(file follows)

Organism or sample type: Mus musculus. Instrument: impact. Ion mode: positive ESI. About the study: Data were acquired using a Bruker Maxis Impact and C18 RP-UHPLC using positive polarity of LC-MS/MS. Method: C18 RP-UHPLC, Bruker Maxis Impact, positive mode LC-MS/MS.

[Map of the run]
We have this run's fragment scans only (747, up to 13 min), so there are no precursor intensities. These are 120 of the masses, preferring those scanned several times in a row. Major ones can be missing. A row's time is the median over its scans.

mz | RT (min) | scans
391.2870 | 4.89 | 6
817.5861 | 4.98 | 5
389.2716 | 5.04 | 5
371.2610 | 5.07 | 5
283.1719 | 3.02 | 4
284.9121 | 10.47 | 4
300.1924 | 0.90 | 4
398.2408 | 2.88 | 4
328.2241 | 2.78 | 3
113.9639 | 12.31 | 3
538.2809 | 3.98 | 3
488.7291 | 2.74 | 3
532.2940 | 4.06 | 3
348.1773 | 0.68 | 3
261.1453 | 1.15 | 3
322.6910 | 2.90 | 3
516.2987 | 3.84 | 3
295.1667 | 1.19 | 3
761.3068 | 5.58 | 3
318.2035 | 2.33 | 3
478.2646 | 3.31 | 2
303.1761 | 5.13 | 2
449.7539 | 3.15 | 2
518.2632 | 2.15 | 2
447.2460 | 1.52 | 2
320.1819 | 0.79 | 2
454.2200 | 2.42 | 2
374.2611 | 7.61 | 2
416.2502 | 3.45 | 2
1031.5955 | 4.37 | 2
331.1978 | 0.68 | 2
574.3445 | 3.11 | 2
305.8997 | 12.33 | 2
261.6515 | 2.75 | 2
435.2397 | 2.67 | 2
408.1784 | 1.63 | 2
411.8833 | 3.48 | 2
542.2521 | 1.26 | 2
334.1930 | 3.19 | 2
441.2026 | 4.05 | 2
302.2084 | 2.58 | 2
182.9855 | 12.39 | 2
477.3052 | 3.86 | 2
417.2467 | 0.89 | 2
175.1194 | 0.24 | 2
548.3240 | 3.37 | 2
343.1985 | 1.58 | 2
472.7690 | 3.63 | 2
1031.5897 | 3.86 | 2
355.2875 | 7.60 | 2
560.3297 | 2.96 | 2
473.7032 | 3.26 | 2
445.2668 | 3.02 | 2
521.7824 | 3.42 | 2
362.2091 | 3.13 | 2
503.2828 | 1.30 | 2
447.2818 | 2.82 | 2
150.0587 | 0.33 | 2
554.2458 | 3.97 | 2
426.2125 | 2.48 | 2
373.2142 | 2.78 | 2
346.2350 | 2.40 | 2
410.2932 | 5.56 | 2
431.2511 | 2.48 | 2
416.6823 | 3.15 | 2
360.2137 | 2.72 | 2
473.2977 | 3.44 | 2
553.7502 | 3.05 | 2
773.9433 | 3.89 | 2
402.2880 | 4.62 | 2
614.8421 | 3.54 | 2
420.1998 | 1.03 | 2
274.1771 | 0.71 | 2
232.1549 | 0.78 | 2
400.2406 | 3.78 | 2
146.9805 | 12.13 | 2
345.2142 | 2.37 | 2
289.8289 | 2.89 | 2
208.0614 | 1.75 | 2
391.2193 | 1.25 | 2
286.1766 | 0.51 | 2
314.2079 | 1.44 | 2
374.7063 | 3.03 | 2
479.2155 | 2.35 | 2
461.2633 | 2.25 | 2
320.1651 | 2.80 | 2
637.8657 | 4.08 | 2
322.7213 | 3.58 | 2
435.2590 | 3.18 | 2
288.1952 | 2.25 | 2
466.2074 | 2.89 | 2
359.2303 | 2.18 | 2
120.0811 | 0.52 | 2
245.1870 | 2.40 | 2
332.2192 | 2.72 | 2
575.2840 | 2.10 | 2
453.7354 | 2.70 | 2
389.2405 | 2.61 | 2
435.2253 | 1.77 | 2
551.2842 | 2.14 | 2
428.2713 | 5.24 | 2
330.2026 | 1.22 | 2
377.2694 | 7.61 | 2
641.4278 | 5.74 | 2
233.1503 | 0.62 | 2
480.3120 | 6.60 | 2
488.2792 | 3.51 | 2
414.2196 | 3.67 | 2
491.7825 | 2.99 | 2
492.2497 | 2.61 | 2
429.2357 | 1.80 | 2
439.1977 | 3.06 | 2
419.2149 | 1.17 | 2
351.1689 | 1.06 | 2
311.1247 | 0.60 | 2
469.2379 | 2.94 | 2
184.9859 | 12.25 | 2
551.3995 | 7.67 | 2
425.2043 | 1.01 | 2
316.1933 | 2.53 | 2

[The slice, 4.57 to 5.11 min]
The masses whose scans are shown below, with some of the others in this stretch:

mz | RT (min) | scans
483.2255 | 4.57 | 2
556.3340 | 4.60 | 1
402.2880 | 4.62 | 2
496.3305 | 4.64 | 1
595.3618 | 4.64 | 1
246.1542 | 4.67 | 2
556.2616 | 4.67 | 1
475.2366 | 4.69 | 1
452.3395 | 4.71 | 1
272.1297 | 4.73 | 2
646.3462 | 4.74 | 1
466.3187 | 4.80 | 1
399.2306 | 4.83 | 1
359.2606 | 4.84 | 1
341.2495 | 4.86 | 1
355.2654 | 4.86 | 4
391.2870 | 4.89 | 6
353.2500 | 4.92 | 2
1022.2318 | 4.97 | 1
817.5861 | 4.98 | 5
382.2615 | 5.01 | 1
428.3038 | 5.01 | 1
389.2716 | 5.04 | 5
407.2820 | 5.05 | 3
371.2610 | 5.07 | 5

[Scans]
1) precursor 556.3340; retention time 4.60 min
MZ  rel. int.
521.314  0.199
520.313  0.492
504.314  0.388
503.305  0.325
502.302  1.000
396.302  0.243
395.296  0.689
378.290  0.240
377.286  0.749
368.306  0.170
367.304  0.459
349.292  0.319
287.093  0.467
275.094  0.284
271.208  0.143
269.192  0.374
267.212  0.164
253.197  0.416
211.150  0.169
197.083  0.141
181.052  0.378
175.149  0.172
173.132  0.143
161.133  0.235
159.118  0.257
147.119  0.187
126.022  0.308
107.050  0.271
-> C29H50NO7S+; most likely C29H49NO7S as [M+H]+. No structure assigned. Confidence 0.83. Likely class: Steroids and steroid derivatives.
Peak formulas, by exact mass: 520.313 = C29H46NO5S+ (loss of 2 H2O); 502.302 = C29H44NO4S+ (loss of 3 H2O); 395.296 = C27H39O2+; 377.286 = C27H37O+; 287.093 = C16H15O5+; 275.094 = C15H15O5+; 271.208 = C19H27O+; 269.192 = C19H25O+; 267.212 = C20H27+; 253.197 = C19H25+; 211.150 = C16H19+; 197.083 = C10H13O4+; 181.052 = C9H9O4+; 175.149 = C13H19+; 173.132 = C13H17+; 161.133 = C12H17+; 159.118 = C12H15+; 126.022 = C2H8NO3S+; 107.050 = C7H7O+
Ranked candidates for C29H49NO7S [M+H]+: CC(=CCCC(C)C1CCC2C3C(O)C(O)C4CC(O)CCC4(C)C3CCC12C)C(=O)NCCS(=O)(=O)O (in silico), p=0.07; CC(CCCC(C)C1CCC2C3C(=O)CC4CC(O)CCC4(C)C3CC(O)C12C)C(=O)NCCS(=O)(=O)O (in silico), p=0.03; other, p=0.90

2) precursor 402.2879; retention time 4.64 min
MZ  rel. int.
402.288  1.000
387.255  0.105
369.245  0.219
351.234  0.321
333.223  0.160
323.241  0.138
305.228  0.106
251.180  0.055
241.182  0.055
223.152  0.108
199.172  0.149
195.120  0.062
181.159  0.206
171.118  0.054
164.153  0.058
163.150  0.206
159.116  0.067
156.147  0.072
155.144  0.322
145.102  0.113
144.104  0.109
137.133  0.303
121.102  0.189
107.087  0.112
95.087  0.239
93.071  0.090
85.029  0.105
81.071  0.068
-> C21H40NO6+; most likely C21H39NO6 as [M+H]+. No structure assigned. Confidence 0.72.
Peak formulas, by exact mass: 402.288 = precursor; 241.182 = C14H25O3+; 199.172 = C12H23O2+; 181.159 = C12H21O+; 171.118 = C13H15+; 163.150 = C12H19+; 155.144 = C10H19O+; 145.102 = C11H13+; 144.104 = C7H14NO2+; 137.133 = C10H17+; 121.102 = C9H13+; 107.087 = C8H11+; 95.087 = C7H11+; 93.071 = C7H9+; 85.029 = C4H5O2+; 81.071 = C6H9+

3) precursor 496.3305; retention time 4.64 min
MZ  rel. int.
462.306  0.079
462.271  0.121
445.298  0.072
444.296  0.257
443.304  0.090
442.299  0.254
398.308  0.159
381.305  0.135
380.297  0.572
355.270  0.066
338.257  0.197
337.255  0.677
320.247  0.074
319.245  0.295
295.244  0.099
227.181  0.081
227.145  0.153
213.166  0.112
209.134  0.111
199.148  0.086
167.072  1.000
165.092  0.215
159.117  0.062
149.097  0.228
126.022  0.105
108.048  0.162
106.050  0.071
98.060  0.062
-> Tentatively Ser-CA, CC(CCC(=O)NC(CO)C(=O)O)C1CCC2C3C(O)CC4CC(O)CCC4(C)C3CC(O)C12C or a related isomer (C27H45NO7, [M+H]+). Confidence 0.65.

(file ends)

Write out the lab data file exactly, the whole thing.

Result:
Organism or sample type: Mus musculus. Instrument: impact. Ion mode: positive ESI. About the study: Data were acquired using a Bruker Maxis Impact and C18 RP-UHPLC using positive polarity of LC-MS/MS. Method: C18 RP-UHPLC, Bruker Maxis Impact, positive mode LC-MS/MS.

[Map of the run]
We have this run's fragment scans only (747, up to 13 min), so there are no precursor intensities. These are 120 of the masses, preferring those scanned several times in a row. Major ones can be missing. A row's time is the median over its scans.

mz | RT (min) | scans
391.2870 | 4.89 | 6
817.5861 | 4.98 | 5
389.2716 | 5.04 | 5
371.2610 | 5.07 | 5
283.1719 | 3.02 | 4
284.9121 | 10.47 | 4
300.1924 | 0.90 | 4
398.2408 | 2.88 | 4
328.2241 | 2.78 | 3
113.9639 | 12.31 | 3
538.2809 | 3.98 | 3
488.7291 | 2.74 | 3
532.2940 | 4.06 | 3
348.1773 | 0.68 | 3
261.1453 | 1.15 | 3
322.6910 | 2.90 | 3
516.2987 | 3.84 | 3
295.1667 | 1.19 | 3
761.3068 | 5.58 | 3
318.2035 | 2.33 | 3
478.2646 | 3.31 | 2
303.1761 | 5.13 | 2
449.7539 | 3.15 | 2
518.2632 | 2.15 | 2
447.2460 | 1.52 | 2
320.1819 | 0.79 | 2
454.2200 | 2.42 | 2
374.2611 | 7.61 | 2
416.2502 | 3.45 | 2
1031.5955 | 4.37 | 2
331.1978 | 0.68 | 2
574.3445 | 3.11 | 2
305.8997 | 12.33 | 2
261.6515 | 2.75 | 2
435.2397 | 2.67 | 2
408.1784 | 1.63 | 2
411.8833 | 3.48 | 2
542.2521 | 1.26 | 2
334.1930 | 3.19 | 2
441.2026 | 4.05 | 2
302.2084 | 2.58 | 2
182.9855 | 12.39 | 2
477.3052 | 3.86 | 2
417.2467 | 0.89 | 2
175.1194 | 0.24 | 2
548.3240 | 3.37 | 2
343.1985 | 1.58 | 2
472.7690 | 3.63 | 2
1031.5897 | 3.86 | 2
355.2875 | 7.60 | 2
560.3297 | 2.96 | 2
473.7032 | 3.26 | 2
445.2668 | 3.02 | 2
521.7824 | 3.42 | 2
362.2091 | 3.13 | 2
503.2828 | 1.30 | 2
447.2818 | 2.82 | 2
150.0587 | 0.33 | 2
554.2458 | 3.97 | 2
426.2125 | 2.48 | 2
373.2142 | 2.78 | 2
346.2350 | 2.40 | 2
410.2932 | 5.56 | 2
431.2511 | 2.48 | 2
416.6823 | 3.15 | 2
360.2137 | 2.72 | 2
473.2977 | 3.44 | 2
553.7502 | 3.05 | 2
773.9433 | 3.89 | 2
402.2880 | 4.62 | 2
614.8421 | 3.54 | 2
420.1998 | 1.03 | 2
274.1771 | 0.71 | 2
232.1549 | 0.78 | 2
400.2406 | 3.78 | 2
146.9805 | 12.13 | 2
345.2142 | 2.37 | 2
289.8289 | 2.89 | 2
208.0614 | 1.75 | 2
391.2193 | 1.25 | 2
286.1766 | 0.51 | 2
314.2079 | 1.44 | 2
374.7063 | 3.03 | 2
479.2155 | 2.35 | 2
461.2633 | 2.25 | 2
320.1651 | 2.80 | 2
637.8657 | 4.08 | 2
322.7213 | 3.58 | 2
435.2590 | 3.18 | 2
288.1952 | 2.25 | 2
466.2074 | 2.89 | 2
359.2303 | 2.18 | 2
120.0811 | 0.52 | 2
245.1870 | 2.40 | 2
332.2192 | 2.72 | 2
575.2840 | 2.10 | 2
453.7354 | 2.70 | 2
389.2405 | 2.61 | 2
435.2253 | 1.77 | 2
551.2842 | 2.14 | 2
428.2713 | 5.24 | 2
330.2026 | 1.22 | 2
377.2694 | 7.61 | 2
641.4278 | 5.74 | 2
233.1503 | 0.62 | 2
480.3120 | 6.60 | 2
488.2792 | 3.51 | 2
414.2196 | 3.67 | 2
491.7825 | 2.99 | 2
492.2497 | 2.61 | 2
429.2357 | 1.80 | 2
439.1977 | 3.06 | 2
419.2149 | 1.17 | 2
351.1689 | 1.06 | 2
311.1247 | 0.60 | 2
469.2379 | 2.94 | 2
184.9859 | 12.25 | 2
551.3995 | 7.67 | 2
425.2043 | 1.01 | 2
316.1933 | 2.53 | 2

[The slice, 4.57 to 5.11 min]
The masses whose scans are shown below, with some of the others in this stretch:

mz | RT (min) | scans
483.2255 | 4.57 | 2
556.3340 | 4.60 | 1
402.2880 | 4.62 | 2
496.3305 | 4.64 | 1
595.3618 | 4.64 | 1
246.1542 | 4.67 | 2
556.2616 | 4.67 | 1
475.2366 | 4.69 | 1
452.3395 | 4.71 | 1
272.1297 | 4.73 | 2
646.3462 | 4.74 | 1
466.3187 | 4.80 | 1
399.2306 | 4.83 | 1
359.2606 | 4.84 | 1
341.2495 | 4.86 | 1
355.2654 | 4.86 | 4
391.2870 | 4.89 | 6
353.2500 | 4.92 | 2
1022.2318 | 4.97 | 1
817.5861 | 4.98 | 5
382.2615 | 5.01 | 1
428.3038 | 5.01 | 1
389.2716 | 5.04 | 5
407.2820 | 5.05 | 3
371.2610 | 5.07 | 5

[Scans]
1) precursor 556.3340; retention time 4.60 min
MZ  rel. int.
521.314  0.199
520.313  0.492
504.314  0.388
503.305  0.325
502.302  1.000
396.302  0.243
395.296  0.689
378.290  0.240
377.286  0.749
368.306  0.170
367.304  0.459
349.292  0.319
287.093  0.467
275.094  0.284
271.208  0.143
269.192  0.374
267.212  0.164
253.197  0.416
211.150  0.169
197.083  0.141
181.052  0.378
175.149  0.172
173.132  0.143
161.133  0.235
159.118  0.257
147.119  0.187
126.022  0.308
107.050  0.271
-> C29H50NO7S+; most likely C29H49NO7S as [M+H]+. No structure assigned. Confidence 0.83. Likely class: Steroids and steroid derivatives.
Peak formulas, by exact mass: 520.313 = C29H46NO5S+ (loss of 2 H2O); 502.302 = C29H44NO4S+ (loss of 3 H2O); 395.296 = C27H39O2+; 377.286 = C27H37O+; 287.093 = C16H15O5+; 275.094 = C15H15O5+; 271.208 = C19H27O+; 269.192 = C19H25O+; 267.212 = C20H27+; 253.197 = C19H25+; 211.150 = C16H19+; 197.083 = C10H13O4+; 181.052 = C9H9O4+; 175.149 = C13H19+; 173.132 = C13H17+; 161.133 = C12H17+; 159.118 = C12H15+; 126.022 = C2H8NO3S+; 107.050 = C7H7O+
Ranked candidates for C29H49NO7S [M+H]+: CC(=CCCC(C)C1CCC2C3C(O)C(O)C4CC(O)CCC4(C)C3CCC12C)C(=O)NCCS(=O)(=O)O (in silico), p=0.07; CC(CCCC(C)C1CCC2C3C(=O)CC4CC(O)CCC4(C)C3CC(O)C12C)C(=O)NCCS(=O)(=O)O (in silico), p=0.03; other, p=0.90

2) precursor 402.2879; retention time 4.64 min
MZ  rel. int.
402.288  1.000
387.255  0.105
369.245  0.219
351.234  0.321
333.223  0.160
323.241  0.138
305.228  0.106
251.180  0.055
241.182  0.055
223.152  0.108
199.172  0.149
195.120  0.062
181.159  0.206
171.118  0.054
164.153  0.058
163.150  0.206
159.116  0.067
156.147  0.072
155.144  0.322
145.102  0.113
144.104  0.109
137.133  0.303
121.102  0.189
107.087  0.112
95.087  0.239
93.071  0.090
85.029  0.105
81.071  0.068
-> C21H40NO6+; most likely C21H39NO6 as [M+H]+. No structure assigned. Confidence 0.72.
Peak formulas, by exact mass: 402.288 = precursor; 241.182 = C14H25O3+; 199.172 = C12H23O2+; 181.159 = C12H21O+; 171.118 = C13H15+; 163.150 = C12H19+; 155.144 = C10H19O+; 145.102 = C11H13+; 144.104 = C7H14NO2+; 137.133 = C10H17+; 121.102 = C9H13+; 107.087 = C8H11+; 95.087 = C7H11+; 93.071 = C7H9+; 85.029 = C4H5O2+; 81.071 = C6H9+

3) precursor 496.3305; retention time 4.64 min
MZ  rel. int.
462.306  0.079
462.271  0.121
445.298  0.072
444.296  0.257
443.304  0.090
442.299  0.254
398.308  0.159
381.305  0.135
380.297  0.572
355.270  0.066
338.257  0.197
337.255  0.677
320.247  0.074
319.245  0.295
295.244  0.099
227.181  0.081
227.145  0.153
213.166  0.112
209.134  0.111
199.148  0.086
167.072  1.000
165.092  0.215
159.117  0.062
149.097  0.228
126.022  0.105
108.048  0.162
106.050  0.071
98.060  0.062
-> Tentatively Ser-CA, CC(CCC(=O)NC(CO)C(=O)O)C1CCC2C3C(O)CC4CC(O)CCC4(C)C3CC(O)C12C or a related isomer (C27H45NO7, [M+H]+). Confidence 0.65.